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Trying to solve this question: Let $\mathcal{H},(\cdot,\cdot)$ be a real Hilbert space, and $\{e_n\}_{n=1}^\infty$ an orthonormal basis on $\mathcal{H}$. Let $F:[0,1]\rightarrow \mathcal{H}$ be continuous. Show that there exists a unique positive self-adjoint operator $T \in B(\mathcal{H})$ such that:

$$(Tx,y) = \int_0^1(F(t),x)(F(t),y)dt \quad \text{ for all } x,y \in \mathcal{H}.$$

Also show that $T$ is compact.

As hint we got that we may use $\lim_{N\rightarrow \infty}\int_0^1\sum_{n=N+1}^\infty|(F(t),e_n)|^2\,dt = 0$.

So far all I've come up with is that $\int_0^1 (F(t),F(t))dt = \lim_{N \rightarrow \infty}\int_0^1\sum_{n=1}^N|(F(t),e_n)|^2dt$ but I have no idea where I'm going with this.

Is there a smarter way to doing this than actually finding an operator which fits all the conditions?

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3 Answers 3

Hint (1): Show that $\int_0^1 (F(t),x)(F(t),y)dt$ is a bounded bilinear operator. The rest would follow from Riesz Representation Theorem.

Edit: I add an extra hint.

Hint (2): A bilinear map $\sigma: H\times H\to\mathbb R$ is bounded if there exists $M$ such that $|\sigma(x,y)|\leq M\|x\| \|y\|$. If $\sigma$ is a bounded bilinear map then there exists a bounded operator $u:H\to H$ so that $\sigma(x,y)=\langle u(x), y\rangle$ (here $\langle, \rangle$ denotes the inner product of $H$). Moreover, if $\sigma$ is positive definite then $u$ is positive and self-adjoint. This follows (easily) from the Riesz Representation Theorem you mentioned in the comments.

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All right, I'll see if I can work this out. –  BallzofFury Jul 18 '12 at 12:41
    
How its stated in my book doesn't seem applicable here to me. For $\mathcal{H}$ a Hilbert space and $f \in B(\mathcal{H},\mathcal{R})$ there exists a unique $y \in \mathcal{H}$ such that $f_y(x) = (x,y)$ for all $x \in \mathcal{H}$. If we do this in each argument, doesn't it just prove it for a single point in each argument, and not for all combinations of $x$ and $y$? –  BallzofFury Jul 18 '12 at 13:08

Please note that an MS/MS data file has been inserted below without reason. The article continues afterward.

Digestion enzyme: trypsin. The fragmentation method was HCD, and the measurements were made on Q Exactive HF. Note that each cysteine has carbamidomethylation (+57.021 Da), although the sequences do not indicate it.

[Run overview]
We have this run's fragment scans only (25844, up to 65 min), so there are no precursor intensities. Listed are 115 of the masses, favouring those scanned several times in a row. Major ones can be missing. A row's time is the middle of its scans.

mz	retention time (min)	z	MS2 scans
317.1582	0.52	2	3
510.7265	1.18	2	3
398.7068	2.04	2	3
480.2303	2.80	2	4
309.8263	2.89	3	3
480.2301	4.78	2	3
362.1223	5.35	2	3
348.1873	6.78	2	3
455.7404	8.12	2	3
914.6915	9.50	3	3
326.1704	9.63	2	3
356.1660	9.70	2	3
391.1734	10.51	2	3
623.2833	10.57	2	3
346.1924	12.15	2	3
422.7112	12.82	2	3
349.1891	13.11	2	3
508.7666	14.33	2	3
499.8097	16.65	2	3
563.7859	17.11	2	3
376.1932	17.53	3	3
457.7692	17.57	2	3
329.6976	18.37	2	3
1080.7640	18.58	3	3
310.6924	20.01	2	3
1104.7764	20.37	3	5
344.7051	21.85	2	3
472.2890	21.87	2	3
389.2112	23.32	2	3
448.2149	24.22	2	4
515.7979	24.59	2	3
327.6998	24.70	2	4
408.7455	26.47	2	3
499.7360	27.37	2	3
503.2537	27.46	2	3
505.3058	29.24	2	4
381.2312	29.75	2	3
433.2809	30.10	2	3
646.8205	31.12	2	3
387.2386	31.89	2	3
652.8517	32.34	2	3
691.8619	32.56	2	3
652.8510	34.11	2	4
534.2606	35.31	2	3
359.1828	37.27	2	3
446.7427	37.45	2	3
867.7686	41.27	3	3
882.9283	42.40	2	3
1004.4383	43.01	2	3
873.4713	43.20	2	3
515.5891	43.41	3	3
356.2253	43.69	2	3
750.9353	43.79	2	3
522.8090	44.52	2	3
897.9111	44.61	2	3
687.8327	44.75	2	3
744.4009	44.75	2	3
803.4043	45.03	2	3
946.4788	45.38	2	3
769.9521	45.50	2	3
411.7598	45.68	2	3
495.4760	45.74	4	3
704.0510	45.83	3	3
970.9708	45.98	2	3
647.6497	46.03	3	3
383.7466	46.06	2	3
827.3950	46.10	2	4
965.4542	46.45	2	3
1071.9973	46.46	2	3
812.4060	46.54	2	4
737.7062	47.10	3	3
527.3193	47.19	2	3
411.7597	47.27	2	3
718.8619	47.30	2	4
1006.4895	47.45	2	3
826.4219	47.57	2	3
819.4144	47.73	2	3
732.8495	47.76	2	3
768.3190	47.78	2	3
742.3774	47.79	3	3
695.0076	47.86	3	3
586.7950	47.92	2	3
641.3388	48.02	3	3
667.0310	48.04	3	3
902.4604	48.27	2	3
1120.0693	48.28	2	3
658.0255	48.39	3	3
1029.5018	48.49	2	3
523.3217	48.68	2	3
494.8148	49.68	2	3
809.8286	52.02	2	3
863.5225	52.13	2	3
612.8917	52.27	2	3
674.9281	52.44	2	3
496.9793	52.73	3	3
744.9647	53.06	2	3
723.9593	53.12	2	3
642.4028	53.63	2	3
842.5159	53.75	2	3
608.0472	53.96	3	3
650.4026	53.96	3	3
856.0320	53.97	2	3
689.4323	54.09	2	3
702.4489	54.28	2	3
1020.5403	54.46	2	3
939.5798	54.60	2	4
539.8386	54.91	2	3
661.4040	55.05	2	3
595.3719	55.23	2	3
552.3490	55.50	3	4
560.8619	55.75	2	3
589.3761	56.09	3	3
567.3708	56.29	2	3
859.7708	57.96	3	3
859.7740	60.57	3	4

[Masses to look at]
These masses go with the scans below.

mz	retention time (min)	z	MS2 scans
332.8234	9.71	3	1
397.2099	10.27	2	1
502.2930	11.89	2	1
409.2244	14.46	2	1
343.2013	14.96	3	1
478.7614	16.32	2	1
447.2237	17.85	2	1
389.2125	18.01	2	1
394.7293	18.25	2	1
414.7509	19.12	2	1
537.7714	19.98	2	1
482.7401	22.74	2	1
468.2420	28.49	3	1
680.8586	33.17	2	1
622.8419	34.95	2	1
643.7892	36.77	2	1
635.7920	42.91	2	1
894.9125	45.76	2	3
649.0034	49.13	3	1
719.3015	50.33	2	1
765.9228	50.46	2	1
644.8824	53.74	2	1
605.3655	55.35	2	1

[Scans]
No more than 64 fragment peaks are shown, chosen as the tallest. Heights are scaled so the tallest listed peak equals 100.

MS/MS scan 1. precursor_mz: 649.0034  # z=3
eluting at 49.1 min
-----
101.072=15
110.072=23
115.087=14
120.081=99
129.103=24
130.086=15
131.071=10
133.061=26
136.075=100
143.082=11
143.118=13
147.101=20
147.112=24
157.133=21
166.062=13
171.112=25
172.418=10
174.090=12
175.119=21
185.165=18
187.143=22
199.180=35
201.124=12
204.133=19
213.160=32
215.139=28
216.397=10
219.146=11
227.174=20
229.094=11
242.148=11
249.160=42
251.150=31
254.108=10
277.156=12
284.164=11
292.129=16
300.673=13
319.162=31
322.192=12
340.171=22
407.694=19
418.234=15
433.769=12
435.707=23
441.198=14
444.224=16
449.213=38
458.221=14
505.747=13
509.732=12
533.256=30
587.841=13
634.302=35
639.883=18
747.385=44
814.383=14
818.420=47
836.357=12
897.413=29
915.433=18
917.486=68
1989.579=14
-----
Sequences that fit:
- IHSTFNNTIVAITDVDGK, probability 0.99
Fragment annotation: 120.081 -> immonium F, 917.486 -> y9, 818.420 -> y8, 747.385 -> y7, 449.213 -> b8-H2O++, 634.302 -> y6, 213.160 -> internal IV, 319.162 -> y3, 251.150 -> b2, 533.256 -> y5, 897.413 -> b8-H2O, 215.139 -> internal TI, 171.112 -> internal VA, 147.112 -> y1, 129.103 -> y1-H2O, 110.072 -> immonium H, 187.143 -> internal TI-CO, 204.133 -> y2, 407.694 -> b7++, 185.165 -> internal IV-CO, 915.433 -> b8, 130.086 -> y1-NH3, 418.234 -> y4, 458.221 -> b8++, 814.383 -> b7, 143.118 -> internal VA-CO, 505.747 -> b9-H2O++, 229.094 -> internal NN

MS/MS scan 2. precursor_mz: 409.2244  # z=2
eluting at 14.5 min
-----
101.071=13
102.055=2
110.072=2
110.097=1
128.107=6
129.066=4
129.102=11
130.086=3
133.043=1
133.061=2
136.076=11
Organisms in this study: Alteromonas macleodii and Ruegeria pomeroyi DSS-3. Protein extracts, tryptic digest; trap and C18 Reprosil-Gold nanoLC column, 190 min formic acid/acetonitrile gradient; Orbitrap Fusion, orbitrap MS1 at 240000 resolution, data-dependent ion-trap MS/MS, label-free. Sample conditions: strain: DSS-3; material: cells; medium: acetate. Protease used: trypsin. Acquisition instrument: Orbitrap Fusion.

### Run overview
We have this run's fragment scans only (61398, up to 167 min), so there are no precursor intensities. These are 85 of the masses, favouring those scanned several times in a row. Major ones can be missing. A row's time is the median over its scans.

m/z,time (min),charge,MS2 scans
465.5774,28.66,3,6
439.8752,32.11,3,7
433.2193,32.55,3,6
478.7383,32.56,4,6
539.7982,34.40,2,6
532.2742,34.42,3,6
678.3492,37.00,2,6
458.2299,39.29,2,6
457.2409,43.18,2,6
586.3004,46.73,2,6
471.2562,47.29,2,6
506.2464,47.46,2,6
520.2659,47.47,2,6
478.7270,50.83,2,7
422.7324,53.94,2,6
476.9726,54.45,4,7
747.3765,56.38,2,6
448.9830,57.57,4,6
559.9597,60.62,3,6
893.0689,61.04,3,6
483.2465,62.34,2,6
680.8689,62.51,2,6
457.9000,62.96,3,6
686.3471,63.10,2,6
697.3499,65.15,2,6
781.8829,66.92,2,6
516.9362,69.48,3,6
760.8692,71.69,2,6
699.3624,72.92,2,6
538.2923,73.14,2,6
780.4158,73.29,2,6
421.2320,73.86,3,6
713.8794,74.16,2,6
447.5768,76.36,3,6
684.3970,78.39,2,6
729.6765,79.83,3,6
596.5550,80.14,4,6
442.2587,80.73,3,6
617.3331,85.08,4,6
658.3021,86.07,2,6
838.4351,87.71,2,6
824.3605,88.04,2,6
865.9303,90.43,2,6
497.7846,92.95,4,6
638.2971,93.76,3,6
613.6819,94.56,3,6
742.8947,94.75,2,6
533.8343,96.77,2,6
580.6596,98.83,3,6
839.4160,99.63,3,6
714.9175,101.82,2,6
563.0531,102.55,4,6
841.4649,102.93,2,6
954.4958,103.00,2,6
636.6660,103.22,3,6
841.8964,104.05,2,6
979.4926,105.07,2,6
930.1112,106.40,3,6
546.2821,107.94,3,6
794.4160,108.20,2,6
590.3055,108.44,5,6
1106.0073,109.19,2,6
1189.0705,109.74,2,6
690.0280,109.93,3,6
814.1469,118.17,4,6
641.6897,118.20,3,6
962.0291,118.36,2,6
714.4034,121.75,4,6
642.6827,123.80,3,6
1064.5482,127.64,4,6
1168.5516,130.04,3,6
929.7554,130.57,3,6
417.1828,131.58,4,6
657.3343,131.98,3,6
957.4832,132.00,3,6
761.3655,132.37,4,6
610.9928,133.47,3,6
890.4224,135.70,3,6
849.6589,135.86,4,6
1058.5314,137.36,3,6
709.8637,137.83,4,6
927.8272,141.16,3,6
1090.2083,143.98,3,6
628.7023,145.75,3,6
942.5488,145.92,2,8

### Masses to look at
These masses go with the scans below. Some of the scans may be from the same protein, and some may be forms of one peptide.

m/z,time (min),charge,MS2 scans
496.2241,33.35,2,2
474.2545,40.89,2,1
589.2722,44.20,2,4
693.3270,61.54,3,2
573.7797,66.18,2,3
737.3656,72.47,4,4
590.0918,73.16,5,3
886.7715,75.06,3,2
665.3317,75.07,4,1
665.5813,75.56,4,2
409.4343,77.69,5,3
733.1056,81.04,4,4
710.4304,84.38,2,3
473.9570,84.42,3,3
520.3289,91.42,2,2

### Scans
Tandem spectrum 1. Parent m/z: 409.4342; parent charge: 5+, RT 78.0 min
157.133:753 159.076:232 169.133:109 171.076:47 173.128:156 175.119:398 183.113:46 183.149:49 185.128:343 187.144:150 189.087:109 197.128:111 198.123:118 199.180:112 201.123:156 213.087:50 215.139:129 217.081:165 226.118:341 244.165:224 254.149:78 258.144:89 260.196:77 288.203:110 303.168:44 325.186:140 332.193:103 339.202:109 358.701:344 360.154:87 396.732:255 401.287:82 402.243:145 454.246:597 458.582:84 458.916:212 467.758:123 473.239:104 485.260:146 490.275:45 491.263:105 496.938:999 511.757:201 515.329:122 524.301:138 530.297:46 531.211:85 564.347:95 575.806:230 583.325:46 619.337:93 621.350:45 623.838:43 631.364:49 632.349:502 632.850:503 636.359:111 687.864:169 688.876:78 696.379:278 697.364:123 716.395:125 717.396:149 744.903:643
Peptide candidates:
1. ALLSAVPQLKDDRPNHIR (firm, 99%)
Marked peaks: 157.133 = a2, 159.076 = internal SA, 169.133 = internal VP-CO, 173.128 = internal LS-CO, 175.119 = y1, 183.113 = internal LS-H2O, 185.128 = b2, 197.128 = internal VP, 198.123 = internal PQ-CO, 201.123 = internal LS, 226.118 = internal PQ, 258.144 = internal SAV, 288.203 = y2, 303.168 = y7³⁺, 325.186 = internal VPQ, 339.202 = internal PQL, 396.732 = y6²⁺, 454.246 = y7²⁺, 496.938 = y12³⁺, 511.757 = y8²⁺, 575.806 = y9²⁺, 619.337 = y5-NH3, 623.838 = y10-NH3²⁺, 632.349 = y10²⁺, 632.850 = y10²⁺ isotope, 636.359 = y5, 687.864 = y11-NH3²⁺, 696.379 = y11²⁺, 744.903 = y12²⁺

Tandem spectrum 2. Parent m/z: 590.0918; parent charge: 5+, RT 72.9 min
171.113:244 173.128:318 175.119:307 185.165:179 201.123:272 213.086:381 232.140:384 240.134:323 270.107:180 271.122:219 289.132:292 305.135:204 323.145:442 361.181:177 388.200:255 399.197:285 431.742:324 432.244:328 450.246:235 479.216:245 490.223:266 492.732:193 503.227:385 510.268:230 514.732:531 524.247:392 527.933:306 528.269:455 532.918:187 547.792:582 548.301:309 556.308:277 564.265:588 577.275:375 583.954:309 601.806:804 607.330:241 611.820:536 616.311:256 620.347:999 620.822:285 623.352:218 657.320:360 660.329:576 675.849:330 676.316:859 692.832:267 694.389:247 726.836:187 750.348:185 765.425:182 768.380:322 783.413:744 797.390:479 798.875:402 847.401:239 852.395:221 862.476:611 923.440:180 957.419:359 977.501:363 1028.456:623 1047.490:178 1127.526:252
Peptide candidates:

@BallzofFury That's not the version I had in mind. I'll add a further hint. –  azarel Jul 18 '12 at 17:45
    
Right, worked that out. Right now I have everything except for the boundedness of $T$. I tried working it out as $|Tx|^2=\langle Tx,Tx\rangle=\langle TTx,x\rangle \leq |T||Tx||x|$ but I can't get any further. –  BallzofFury Jul 18 '12 at 21:26
    
@BallzofFury To prove that the integral is bounded just apply Caucy-Schwarz inequality and the compactness of $[0,1]$. –  azarel Jul 18 '12 at 21:56
up vote 1 down vote accepted

For the interested: To prove the existence of such an operator, let $x \in \mathcal{H}$ and define the following function $f_x(y):= \int_0^1 (F(t),x)(F(t),y)\,dt$. We will show that this function is bounded, namely: \begin{align*} |f_x(y)| &= |\int_0^1 (F(t),x)(F(t),y)\,dt| \\ &\leq \int_0^1 |(F(t),x)(F(t),y)|\,dt \\ & = \int_0^1 |(F(t),x)||(F(t),y)|\,dt \\ &\leq |x|\int_0^1 |F(t)|^2\,dt |y| \quad \text{(Cauchy-Schwarz)} \\ &\leq|x| \max_{t \in [0,1]}|F(t)|^2 |y| \end{align*} which gives that $f$ is a bounded operator since $f$ is continuous in the compact interval $[0,1]$, so attains a maximum. Due to the fact that $f$ is bounded, by the Riesz-Fr\'echet representation theorem there exists a unique $z \in \mathcal{H}$ such that $f(x) = (z,y)$. We then define $T$ such that $T(x) = z$. This shows that there exists a unique $T$ such that for all $x,y \in \mathcal{H}$ we have $(Tx,y) = \int_0^1 (F(t),y)(F(t),x)\,dt$.